- to represent the company acting jointly with one or several managing directors or Prokurist.
The managing directors have authority to represent and act on behalf of the company in all legal transactions in and out of court.
A limitation of the authority of managing directors to represent the GmbH – even within the articles of association or resolved by shareholder resolution – will have no effect with respect to third parties. Should the articles of association e.g. set forth that the managing directors are not entitled to execute agreements with a value exceeding 5,000 € and the managing directors enter into an agreement with a 10,000 € value, such latter agreement shall be nonetheless valid vis à vis the contractual counterparty.
The limitation of the power to represent the company, however, operates in individual cases where the third party interacting with the managing director is not entitled to rely on the unlimited power of the managing director. This occurs in particular where a managing director abuses his powers to represent the company and the third party knows or deliberately ignores the abuse.
The power to represent the company is further limited by the prohibition of self-dealing and multiple representations. A managing director is in general not allowed to enter into legal transactions on behalf of the company with himself as counterparty (so called self-dealing) or as the representative of the company and of a third party (multiple representations). However, he can be exempted from such prohibitions. Such exemption may be granted in the articles of association or, if the articles of association allow it, by the shareholder meeting.
In the context of the internal relations between the company and the managing directors, the managing directors must observe the restrictions contained in the articles of association, the instructions set within shareholders’ resolutions or in the management contracts of the managing directors. The shareholders can issue instructions ad hoc or in a general way by establishing rules of procedure for the management (e.g. make certain kind of transactions subject to the consent of the shareholders’ meeting). In case the managing directors do not comply with such instructions, they are obliged to compensate the company for any damages incurred as a consequence thereof.
The shareholders may entrust specific fields of responsibility – i.e. administration, accounting, finance, employment and social matters, production, distribution, sales or marketing – to one or more managing directors. The shareholders may also introduce a hierarchic structure under which one managing director is granted an overall responsibility for any fields, while other managing directors are required to report to him with respect to matters regarding the specific field for which they are responsible. However, no managing director can be completely released from the joint overall responsibility for the well-being of the company. Thus, any managing director in charge of a special area of responsibility must report to the other managing directors whatever matters arise in his particular area if said issues may have an effect on the whole company; moreover any managing director may decide upon matters falling under the area of responsibility of another managing director if he believes that the overall well-being of the company may be affected by decisions taken with respect to those matters. In any case, such internal allocation of specific fields of responsibility does not lead to a limitation of the power of the managing directors to represent the GmbH and has no effect with respect to third parties.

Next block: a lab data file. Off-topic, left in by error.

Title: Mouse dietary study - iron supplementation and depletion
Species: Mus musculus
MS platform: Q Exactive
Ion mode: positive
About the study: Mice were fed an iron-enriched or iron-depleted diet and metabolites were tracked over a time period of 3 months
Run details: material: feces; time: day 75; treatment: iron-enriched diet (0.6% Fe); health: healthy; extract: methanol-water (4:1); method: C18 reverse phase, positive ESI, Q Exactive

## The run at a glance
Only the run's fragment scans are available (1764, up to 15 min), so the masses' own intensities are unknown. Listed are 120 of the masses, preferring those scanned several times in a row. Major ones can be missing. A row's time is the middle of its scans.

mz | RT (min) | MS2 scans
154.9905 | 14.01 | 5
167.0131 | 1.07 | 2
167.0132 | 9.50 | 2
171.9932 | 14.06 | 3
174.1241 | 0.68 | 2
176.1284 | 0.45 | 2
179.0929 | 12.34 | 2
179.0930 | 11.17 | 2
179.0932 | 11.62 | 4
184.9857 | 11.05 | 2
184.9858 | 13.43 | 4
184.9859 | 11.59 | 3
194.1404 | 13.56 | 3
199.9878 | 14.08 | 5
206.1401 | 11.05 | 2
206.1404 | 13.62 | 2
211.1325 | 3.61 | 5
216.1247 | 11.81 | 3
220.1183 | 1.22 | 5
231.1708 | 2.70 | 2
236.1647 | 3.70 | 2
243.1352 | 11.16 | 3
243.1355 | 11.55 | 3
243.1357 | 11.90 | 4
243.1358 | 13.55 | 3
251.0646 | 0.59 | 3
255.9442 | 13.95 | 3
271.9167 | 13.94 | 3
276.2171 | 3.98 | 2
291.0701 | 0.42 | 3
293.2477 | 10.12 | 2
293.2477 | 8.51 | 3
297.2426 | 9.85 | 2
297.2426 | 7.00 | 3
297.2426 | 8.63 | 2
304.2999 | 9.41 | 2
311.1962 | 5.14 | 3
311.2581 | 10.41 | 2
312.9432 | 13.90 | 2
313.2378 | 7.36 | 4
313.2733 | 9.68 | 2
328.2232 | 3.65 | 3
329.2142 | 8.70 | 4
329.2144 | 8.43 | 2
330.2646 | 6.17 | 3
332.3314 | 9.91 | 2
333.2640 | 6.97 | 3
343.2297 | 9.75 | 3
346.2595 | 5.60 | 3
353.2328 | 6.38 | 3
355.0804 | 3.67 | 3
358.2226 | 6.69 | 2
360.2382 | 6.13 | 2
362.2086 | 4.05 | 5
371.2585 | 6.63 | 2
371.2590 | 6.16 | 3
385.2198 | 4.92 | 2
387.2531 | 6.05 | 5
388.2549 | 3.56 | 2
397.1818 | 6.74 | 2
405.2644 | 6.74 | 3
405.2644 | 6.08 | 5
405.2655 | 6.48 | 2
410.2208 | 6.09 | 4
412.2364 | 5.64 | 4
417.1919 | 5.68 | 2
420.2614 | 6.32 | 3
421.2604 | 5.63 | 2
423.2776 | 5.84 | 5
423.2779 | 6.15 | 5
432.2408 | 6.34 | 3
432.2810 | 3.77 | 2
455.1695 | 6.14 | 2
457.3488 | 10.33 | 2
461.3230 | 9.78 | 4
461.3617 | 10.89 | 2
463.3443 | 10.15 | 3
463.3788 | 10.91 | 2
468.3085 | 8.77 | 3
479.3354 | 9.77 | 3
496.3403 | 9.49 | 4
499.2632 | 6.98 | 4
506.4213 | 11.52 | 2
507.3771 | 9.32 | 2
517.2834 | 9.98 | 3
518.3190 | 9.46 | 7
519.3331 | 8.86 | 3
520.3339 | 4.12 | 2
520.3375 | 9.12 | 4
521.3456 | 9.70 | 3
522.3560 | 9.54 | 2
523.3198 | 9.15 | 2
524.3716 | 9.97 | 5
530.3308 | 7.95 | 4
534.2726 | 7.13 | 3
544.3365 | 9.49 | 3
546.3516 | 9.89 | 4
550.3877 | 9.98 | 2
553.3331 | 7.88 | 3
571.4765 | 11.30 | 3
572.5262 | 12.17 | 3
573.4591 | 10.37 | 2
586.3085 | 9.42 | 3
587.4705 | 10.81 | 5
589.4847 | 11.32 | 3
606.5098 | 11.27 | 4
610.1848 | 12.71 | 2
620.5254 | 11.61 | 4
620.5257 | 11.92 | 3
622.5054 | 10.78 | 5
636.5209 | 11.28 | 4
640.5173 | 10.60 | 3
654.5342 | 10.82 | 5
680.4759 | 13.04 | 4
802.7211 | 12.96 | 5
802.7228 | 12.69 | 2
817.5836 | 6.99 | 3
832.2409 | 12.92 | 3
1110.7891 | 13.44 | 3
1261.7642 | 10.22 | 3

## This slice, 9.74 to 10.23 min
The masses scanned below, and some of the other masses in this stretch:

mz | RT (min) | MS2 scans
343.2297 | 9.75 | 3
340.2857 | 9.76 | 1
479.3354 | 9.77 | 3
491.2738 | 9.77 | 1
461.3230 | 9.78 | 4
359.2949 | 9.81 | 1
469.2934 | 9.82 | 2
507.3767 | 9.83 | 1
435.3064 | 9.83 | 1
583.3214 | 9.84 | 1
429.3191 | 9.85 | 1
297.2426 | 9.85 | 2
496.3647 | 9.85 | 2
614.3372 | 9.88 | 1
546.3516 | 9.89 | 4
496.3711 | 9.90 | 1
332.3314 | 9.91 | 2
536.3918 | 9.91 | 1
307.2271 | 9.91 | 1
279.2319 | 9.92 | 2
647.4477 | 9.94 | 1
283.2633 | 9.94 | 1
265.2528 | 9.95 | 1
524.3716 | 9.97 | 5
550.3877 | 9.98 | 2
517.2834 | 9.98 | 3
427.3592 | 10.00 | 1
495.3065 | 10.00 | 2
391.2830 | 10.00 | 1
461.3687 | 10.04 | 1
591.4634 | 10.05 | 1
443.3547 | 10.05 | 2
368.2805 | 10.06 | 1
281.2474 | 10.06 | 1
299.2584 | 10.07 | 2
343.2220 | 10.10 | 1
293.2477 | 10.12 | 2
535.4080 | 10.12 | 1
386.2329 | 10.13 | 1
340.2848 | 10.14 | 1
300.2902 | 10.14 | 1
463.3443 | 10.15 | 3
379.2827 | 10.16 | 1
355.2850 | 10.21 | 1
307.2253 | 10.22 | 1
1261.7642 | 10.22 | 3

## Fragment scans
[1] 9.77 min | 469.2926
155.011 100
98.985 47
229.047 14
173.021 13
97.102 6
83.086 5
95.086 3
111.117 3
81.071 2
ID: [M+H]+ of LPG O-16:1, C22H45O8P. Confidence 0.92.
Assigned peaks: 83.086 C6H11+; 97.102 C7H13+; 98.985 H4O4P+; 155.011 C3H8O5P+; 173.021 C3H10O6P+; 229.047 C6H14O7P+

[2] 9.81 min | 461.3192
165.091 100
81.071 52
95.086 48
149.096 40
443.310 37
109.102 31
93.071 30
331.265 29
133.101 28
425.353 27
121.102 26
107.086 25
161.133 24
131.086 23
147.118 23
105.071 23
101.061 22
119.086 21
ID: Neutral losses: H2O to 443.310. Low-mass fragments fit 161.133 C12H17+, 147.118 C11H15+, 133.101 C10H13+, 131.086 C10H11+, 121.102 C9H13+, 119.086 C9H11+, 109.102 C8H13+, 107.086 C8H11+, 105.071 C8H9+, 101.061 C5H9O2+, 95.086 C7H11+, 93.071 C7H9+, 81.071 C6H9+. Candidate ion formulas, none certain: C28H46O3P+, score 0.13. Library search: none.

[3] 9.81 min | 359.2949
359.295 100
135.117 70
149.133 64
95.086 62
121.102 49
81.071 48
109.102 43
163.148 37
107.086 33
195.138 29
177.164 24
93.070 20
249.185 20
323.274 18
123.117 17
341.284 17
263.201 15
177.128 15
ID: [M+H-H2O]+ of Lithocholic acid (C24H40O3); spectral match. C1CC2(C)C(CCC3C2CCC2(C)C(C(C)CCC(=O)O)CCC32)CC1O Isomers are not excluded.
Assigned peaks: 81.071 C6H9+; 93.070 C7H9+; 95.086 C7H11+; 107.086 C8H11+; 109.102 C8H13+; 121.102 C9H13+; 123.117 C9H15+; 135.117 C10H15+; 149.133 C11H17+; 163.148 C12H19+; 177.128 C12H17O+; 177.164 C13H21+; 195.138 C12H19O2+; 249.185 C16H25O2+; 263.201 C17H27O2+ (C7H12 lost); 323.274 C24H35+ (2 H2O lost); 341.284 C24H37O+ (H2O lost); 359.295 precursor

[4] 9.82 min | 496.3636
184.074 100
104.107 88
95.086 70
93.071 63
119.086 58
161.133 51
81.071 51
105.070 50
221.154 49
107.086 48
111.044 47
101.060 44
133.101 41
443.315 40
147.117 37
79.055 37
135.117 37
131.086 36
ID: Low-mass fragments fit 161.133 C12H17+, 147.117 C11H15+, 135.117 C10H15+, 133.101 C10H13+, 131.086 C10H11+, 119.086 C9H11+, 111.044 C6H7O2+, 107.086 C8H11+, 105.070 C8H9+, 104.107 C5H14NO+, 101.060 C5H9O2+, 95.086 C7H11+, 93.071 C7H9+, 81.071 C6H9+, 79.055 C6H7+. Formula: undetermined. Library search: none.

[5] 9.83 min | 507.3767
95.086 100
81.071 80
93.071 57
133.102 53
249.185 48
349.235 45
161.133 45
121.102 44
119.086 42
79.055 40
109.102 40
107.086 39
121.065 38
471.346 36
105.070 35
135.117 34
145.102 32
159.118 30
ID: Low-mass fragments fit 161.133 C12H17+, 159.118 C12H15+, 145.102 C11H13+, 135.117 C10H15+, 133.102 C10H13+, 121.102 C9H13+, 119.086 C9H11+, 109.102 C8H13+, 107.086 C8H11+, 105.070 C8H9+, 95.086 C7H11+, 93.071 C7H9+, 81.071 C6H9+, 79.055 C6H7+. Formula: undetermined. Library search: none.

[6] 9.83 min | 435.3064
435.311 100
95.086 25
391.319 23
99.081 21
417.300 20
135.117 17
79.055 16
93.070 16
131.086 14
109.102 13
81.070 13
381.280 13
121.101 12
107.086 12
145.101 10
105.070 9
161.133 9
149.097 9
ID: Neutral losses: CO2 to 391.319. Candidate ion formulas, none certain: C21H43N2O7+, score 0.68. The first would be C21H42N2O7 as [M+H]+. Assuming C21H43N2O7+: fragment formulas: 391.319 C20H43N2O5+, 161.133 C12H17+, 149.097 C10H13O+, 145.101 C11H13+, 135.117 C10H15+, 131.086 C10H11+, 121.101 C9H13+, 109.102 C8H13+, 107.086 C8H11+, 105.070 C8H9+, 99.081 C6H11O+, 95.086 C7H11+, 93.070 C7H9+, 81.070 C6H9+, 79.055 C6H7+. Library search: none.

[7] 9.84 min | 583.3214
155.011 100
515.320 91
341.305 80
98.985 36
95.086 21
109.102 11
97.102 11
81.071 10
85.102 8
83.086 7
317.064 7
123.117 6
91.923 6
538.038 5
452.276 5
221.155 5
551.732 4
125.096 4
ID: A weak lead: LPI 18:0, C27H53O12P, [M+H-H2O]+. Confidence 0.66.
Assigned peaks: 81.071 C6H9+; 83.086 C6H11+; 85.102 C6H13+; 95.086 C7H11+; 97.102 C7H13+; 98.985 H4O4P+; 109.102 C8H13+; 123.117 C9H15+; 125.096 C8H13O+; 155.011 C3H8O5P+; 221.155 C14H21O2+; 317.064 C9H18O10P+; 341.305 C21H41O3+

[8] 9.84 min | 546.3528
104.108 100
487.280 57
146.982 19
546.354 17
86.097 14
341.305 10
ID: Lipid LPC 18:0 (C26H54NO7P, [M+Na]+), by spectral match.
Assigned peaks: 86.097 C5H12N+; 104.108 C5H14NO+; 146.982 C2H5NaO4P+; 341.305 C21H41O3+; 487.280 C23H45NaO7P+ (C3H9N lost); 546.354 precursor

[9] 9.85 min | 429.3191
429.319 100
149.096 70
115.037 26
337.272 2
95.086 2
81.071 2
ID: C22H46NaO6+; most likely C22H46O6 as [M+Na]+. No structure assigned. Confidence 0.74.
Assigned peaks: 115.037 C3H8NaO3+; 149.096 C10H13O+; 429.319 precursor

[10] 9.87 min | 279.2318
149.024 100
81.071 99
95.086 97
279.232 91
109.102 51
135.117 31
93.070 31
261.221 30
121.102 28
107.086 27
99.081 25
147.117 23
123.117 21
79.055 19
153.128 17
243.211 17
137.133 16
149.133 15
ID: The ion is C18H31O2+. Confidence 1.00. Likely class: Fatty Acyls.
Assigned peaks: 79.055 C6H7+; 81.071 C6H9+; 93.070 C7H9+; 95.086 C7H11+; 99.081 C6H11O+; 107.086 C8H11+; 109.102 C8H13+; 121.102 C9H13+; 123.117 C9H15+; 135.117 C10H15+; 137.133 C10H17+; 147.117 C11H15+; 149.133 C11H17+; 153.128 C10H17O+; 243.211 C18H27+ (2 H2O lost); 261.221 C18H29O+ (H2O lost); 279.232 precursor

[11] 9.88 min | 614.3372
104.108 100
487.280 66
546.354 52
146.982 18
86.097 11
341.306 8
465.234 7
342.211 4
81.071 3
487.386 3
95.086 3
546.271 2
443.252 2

The creation of a supervisory board (Aufsichtsrat) is either optional or mandatory. It is mandatory if it is required by the One-Third Participation Act (Drittelbeteiligungsgesetz, in case of more than 500 employees), the Coal, Iron and Steel Co-Determination Act (Montanmitbestimmungsgesetz, in case of more than 1,000 employees), the Co-Determination Act (Mitbestimmungsgesetz, in case of more than 2,000 employees) or the Capital Investment Act (Kapitalanlagegesetzbuch, in case the company’s purpose is the management of investment funds).
In companies with up to 500 employees, no supervisory board needs to be established. However, the articles of association can provide for the formation of a supervisory board. In this event, the articles of association can even set forth rules for the supervisory board, including the board’s composition, competencies and mode of procedure. The scope of the competencies can be limited to monitoring and advisory responsibilities or even comprise decision-making and representation of the company vis-à-vis the managing directors.